Did you know that May is National Walking Month? With the weather improving, and the days getting longer and warmer, now is the perfect time to get out and about with your kids. And it’s hard to beat walking for an activity that has great health benefits and is free as well.
Daily exercise is important for kids (and grown-ups too!), and walking can help develop a healthy heart, strong bones and muscles, and provide a dose of vitamin D from being outside. And getting kids into good habits when they’re young can help prevent them developing health problems such as diabetes or high blood pressure later in life.
But it’s not always easy to convince them about the importance of walking, is it? If you’ve ever dragged a whiny child (or several!) on a walk, you’ll know it can be more about endurance than enjoyment. But here are 10 easy ways to make walking more fun.
1. Walk to school
This is one of the simplest ways to get your kids active. Yes, you will have to be a bit more organised in the morning, but it’s worth it to give your youngsters an energy boost with a brisk walk to school. In fact , there’s evidence to show that walking to school may help them learn better when they get there.
2. Take the dog for a walk
If you’re lucky enough to have a dog, it’s much more fun taking a walk with a furry friend than going on your own. Smaller children will enjoy being out as a family, and older kids can take their pet out themselves. If you don’t own a dog, why not ‘borrow’ one from a neighbour?
3. Walk to the shops
We’re so used to parking outside a superstore once a week and loading everything into the car, that we’ve got out of the habit of walking to the shops. Why not make a daily visit, to buy a paper or a pint of milk? Again, older children could be sent on their own – they may even enjoy the responsibility.
4. Follow a walking trail
But to take kids on a longer walk means you have to think of a way to make it more fun. And walking trails are a superb way to do this. You can buy leaflets cheaply in newsagents and tourist centres, or to make it even more quick and simple, download them from the internet. There’s a wealth of different trails available, some embedded within apps so you can use your smartphone. Try the Forestry Commission’s Gruffalo or Stickman trails, National Trust family walks, or the City of London Children’s Trail.
5. Do a treasure hunt
Again, you can find these easily on the internet (e.g. Huntfun). Download onto your phone or print it out, put on your walking shoes, and you’re good to go. Children will love solving the clues, and there’s often a small prize or certificate to be had once you’ve completed the hunt. If all else fails, offer your own reward if they finish.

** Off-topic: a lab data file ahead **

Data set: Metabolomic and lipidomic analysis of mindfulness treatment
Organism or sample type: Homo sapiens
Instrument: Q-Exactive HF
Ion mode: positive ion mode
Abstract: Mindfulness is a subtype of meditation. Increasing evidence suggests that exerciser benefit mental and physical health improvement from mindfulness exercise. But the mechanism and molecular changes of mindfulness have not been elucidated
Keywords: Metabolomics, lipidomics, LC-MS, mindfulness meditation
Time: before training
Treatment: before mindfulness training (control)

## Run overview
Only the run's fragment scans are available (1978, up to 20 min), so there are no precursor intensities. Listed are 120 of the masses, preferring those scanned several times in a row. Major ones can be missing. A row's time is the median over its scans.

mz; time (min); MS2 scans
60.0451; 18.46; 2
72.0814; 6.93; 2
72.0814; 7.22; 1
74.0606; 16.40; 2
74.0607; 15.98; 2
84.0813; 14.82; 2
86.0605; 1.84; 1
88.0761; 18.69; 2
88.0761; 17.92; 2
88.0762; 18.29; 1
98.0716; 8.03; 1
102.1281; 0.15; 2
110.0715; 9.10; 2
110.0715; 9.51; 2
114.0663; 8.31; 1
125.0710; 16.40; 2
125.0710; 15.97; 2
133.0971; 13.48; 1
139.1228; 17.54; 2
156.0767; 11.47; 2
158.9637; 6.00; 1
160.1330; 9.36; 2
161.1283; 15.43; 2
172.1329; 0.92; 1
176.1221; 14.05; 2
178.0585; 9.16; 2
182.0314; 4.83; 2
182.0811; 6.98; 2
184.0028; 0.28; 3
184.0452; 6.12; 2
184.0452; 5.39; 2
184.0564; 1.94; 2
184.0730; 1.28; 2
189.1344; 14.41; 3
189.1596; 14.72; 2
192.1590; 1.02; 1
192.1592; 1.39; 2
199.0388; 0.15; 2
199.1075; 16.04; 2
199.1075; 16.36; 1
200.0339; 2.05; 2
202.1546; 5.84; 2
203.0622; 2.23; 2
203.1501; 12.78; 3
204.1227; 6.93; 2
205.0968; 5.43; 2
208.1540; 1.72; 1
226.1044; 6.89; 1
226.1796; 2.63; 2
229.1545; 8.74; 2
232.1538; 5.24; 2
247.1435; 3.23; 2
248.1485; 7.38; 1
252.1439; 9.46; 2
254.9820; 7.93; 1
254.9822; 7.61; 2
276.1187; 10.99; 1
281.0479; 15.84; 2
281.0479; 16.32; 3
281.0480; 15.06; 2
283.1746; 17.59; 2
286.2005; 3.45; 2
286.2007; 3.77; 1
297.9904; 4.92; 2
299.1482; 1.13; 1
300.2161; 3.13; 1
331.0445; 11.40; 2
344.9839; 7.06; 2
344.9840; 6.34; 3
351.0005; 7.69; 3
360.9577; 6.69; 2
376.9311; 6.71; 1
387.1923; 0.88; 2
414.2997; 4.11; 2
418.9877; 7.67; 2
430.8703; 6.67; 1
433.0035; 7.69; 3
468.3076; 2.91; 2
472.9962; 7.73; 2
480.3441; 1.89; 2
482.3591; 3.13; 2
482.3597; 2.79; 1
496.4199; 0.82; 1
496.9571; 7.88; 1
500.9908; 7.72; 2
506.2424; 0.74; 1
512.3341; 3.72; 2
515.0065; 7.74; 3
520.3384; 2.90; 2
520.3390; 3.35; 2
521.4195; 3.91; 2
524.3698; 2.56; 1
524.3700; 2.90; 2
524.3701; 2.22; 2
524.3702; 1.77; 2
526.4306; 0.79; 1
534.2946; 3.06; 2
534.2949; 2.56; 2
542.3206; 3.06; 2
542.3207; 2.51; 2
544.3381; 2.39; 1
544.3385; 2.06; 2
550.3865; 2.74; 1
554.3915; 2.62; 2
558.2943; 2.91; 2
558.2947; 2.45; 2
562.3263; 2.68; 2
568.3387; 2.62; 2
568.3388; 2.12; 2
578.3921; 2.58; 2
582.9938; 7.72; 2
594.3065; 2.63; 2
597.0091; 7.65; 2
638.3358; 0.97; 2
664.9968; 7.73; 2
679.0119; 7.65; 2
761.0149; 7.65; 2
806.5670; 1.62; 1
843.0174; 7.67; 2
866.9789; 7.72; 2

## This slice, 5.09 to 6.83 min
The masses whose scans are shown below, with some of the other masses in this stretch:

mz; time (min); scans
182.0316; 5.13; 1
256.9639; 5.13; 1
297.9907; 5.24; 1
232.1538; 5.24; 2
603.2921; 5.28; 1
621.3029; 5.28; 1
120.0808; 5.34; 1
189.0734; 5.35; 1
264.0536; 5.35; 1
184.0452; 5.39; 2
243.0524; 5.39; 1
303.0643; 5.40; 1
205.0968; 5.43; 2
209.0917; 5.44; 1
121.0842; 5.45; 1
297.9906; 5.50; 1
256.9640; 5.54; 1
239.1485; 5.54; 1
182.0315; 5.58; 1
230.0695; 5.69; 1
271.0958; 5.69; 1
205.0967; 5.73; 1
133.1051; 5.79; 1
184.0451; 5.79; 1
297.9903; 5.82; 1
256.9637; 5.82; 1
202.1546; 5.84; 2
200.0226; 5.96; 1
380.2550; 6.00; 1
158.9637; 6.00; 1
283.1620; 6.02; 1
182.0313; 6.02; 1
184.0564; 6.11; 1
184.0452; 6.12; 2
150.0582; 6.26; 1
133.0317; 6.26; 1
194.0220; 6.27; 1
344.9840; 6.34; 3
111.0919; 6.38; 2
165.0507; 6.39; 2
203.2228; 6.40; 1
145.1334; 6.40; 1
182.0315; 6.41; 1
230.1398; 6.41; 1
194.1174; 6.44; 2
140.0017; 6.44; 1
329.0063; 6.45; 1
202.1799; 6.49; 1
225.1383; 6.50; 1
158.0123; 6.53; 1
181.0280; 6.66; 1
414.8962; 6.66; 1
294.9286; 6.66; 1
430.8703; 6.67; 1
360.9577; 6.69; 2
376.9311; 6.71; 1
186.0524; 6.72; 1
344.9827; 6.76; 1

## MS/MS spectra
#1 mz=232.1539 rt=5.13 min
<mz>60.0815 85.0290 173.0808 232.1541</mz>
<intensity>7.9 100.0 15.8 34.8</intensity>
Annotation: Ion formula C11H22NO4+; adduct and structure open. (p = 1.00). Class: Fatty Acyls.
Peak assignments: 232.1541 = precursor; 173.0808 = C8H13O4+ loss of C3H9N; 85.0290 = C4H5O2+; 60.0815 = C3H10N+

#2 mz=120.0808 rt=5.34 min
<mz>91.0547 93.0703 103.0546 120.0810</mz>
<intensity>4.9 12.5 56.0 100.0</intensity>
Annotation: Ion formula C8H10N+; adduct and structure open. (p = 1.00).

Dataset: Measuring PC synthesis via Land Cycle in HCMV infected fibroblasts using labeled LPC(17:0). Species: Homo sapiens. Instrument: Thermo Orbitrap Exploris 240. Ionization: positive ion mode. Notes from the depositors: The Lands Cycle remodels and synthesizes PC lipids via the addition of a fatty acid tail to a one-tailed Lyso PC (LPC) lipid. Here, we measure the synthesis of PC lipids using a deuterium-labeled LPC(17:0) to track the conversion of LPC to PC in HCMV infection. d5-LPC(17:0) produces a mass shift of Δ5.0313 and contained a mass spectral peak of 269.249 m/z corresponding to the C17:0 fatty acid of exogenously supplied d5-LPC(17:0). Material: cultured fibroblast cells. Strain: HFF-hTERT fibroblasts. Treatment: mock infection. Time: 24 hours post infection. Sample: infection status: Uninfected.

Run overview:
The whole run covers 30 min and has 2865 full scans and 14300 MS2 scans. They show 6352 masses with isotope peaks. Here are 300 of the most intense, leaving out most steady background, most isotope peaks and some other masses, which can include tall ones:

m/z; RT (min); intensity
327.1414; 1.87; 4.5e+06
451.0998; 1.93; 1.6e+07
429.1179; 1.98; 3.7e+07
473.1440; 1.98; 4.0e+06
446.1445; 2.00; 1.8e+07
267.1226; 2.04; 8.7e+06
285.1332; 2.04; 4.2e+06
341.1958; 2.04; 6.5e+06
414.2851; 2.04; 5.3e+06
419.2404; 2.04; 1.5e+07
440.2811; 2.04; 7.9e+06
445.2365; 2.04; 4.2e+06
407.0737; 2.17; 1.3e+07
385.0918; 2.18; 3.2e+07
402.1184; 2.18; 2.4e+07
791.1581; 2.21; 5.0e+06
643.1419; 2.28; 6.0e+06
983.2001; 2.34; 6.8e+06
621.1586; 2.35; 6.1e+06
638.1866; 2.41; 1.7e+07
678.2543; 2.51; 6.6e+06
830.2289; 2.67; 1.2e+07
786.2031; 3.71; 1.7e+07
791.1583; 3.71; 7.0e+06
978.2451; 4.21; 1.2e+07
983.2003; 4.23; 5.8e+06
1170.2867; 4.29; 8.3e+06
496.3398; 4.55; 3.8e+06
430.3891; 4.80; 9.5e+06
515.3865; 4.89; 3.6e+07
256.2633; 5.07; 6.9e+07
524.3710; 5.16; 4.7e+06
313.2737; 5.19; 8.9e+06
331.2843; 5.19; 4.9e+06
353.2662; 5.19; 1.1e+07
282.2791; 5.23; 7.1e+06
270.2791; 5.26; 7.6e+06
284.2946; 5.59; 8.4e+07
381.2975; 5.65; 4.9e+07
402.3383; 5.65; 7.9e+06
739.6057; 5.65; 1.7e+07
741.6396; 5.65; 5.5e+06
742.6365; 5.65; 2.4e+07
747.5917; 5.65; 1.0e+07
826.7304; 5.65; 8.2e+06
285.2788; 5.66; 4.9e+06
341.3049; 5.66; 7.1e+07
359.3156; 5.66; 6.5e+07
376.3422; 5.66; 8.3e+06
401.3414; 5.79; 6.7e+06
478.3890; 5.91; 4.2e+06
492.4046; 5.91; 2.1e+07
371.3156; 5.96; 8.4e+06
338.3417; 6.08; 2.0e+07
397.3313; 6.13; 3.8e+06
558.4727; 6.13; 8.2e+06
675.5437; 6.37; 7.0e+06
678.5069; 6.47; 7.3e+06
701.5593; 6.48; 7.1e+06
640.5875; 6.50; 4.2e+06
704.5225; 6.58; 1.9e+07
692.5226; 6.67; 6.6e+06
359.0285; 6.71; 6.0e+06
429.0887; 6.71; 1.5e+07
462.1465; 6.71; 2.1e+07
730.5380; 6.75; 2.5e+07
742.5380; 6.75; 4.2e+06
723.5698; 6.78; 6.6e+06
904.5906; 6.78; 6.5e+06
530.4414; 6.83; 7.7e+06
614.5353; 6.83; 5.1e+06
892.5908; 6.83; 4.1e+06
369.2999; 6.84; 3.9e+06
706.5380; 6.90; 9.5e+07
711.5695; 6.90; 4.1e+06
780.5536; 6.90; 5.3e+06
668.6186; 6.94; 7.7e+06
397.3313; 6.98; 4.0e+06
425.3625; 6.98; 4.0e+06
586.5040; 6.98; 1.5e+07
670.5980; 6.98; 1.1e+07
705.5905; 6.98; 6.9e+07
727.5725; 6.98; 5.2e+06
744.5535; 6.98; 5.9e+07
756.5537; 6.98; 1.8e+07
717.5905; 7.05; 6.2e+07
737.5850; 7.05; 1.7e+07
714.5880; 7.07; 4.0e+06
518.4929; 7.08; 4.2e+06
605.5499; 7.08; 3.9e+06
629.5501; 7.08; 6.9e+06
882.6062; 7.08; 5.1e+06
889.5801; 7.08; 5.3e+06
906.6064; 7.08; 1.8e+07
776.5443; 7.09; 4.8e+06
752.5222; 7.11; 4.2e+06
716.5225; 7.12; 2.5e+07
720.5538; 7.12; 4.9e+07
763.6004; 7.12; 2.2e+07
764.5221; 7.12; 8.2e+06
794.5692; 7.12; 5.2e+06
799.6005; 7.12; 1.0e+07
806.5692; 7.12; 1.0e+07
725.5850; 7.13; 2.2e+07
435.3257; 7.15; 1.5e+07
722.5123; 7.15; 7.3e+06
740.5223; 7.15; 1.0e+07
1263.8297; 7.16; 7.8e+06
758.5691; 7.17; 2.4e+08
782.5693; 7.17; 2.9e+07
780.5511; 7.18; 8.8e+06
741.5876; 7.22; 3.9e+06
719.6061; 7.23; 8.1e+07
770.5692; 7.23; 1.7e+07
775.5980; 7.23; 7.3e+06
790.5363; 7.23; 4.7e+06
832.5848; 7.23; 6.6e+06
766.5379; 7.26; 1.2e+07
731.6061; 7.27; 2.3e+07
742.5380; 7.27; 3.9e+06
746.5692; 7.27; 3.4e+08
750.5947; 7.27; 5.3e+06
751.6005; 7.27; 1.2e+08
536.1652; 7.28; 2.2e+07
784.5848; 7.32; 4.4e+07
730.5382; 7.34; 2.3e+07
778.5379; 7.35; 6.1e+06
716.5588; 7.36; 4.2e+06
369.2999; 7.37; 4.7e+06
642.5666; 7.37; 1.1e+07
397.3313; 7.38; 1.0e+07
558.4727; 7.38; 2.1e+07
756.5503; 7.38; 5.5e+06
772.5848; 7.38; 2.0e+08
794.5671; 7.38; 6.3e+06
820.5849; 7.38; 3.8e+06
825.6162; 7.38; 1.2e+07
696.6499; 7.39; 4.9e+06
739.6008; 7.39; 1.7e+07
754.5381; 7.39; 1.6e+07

6. Go on a scavenger hunt
This is a bit different from a treasure hunt, as you don’t always need to solve clues (although some inventive versions combine the two). Either buy a list of objects to collect as you walk (e.g. this one from Holiday Cottages), or make your own up before you go. A rural walk could include leaves from different trees, twigs and pebbles, making bark rubbings of various trees, etc.
7. Explore a book or film location
My grandchildren love visiting the Ashdown Forest, better known as the Hundred Acre Wood, home to Winnie-the-Pooh and friends. You can even play Pooh-sticks on the original bridge. When my kids were small, we followed the locations in some of the Swallow & Amazons books. There’s nothing like visiting a ‘real’ location for bringing a story alive. If all else fails, imagine your own – was that a Gruffalo hiding behind that tree?
8. Go Geocaching
Geocaching is becoming a hugely popular pastime and it’s a wonderful way to encourage kids to walk that bit further. A geocache is a container hidden in a location, usually containing a log book and sometimes small gifts (known as ‘swag’) for children. The cache is logged at Geocaching.com. You can download an app for your phone which gives you clues, and uses GPS to help you find the right spot. Geocaches are literally a world-wide hobby, so you can look for them wherever you are. But beware – it can become a bit addictive!
9. Enjoy a mini-beast safari
Arm yourself with a mini-beast guide (try this one from the Woodland Trust), magnifying glass, and some small transparent collection pots, and you’re ready for a mini-beast safari. While you’re walking, look in all the likely locations for mini-beasts, such as under rocks and stones, in hollow logs, in grassy areas, and trees and bushes. And you’d be surprised at how much insect life is out there, even in the heart of the city.
10. Do a maths walk
This is especially good in built-up areas, but you do need to prepare. Think about all the ‘evidence’ of maths around us and devise a tick-list of examples. Windows can be all kinds of shapes, as can road signs – try an find an examples of every 2D shape. You can do this with 3D shapes too (e.g. a telegraph pole is a long cylinder). Play games with car number plates, look at the patterns of brick walls (there are lots of different brick arrangements), or count how many lamp-posts on your street. Tally different colours of car. Once you start, you’ll find it hard to stop. So what are you waiting for? Why not get out and enjoy a good walk today?
Image courtesy of Stephanos Papchristou at Flickr Creative Commons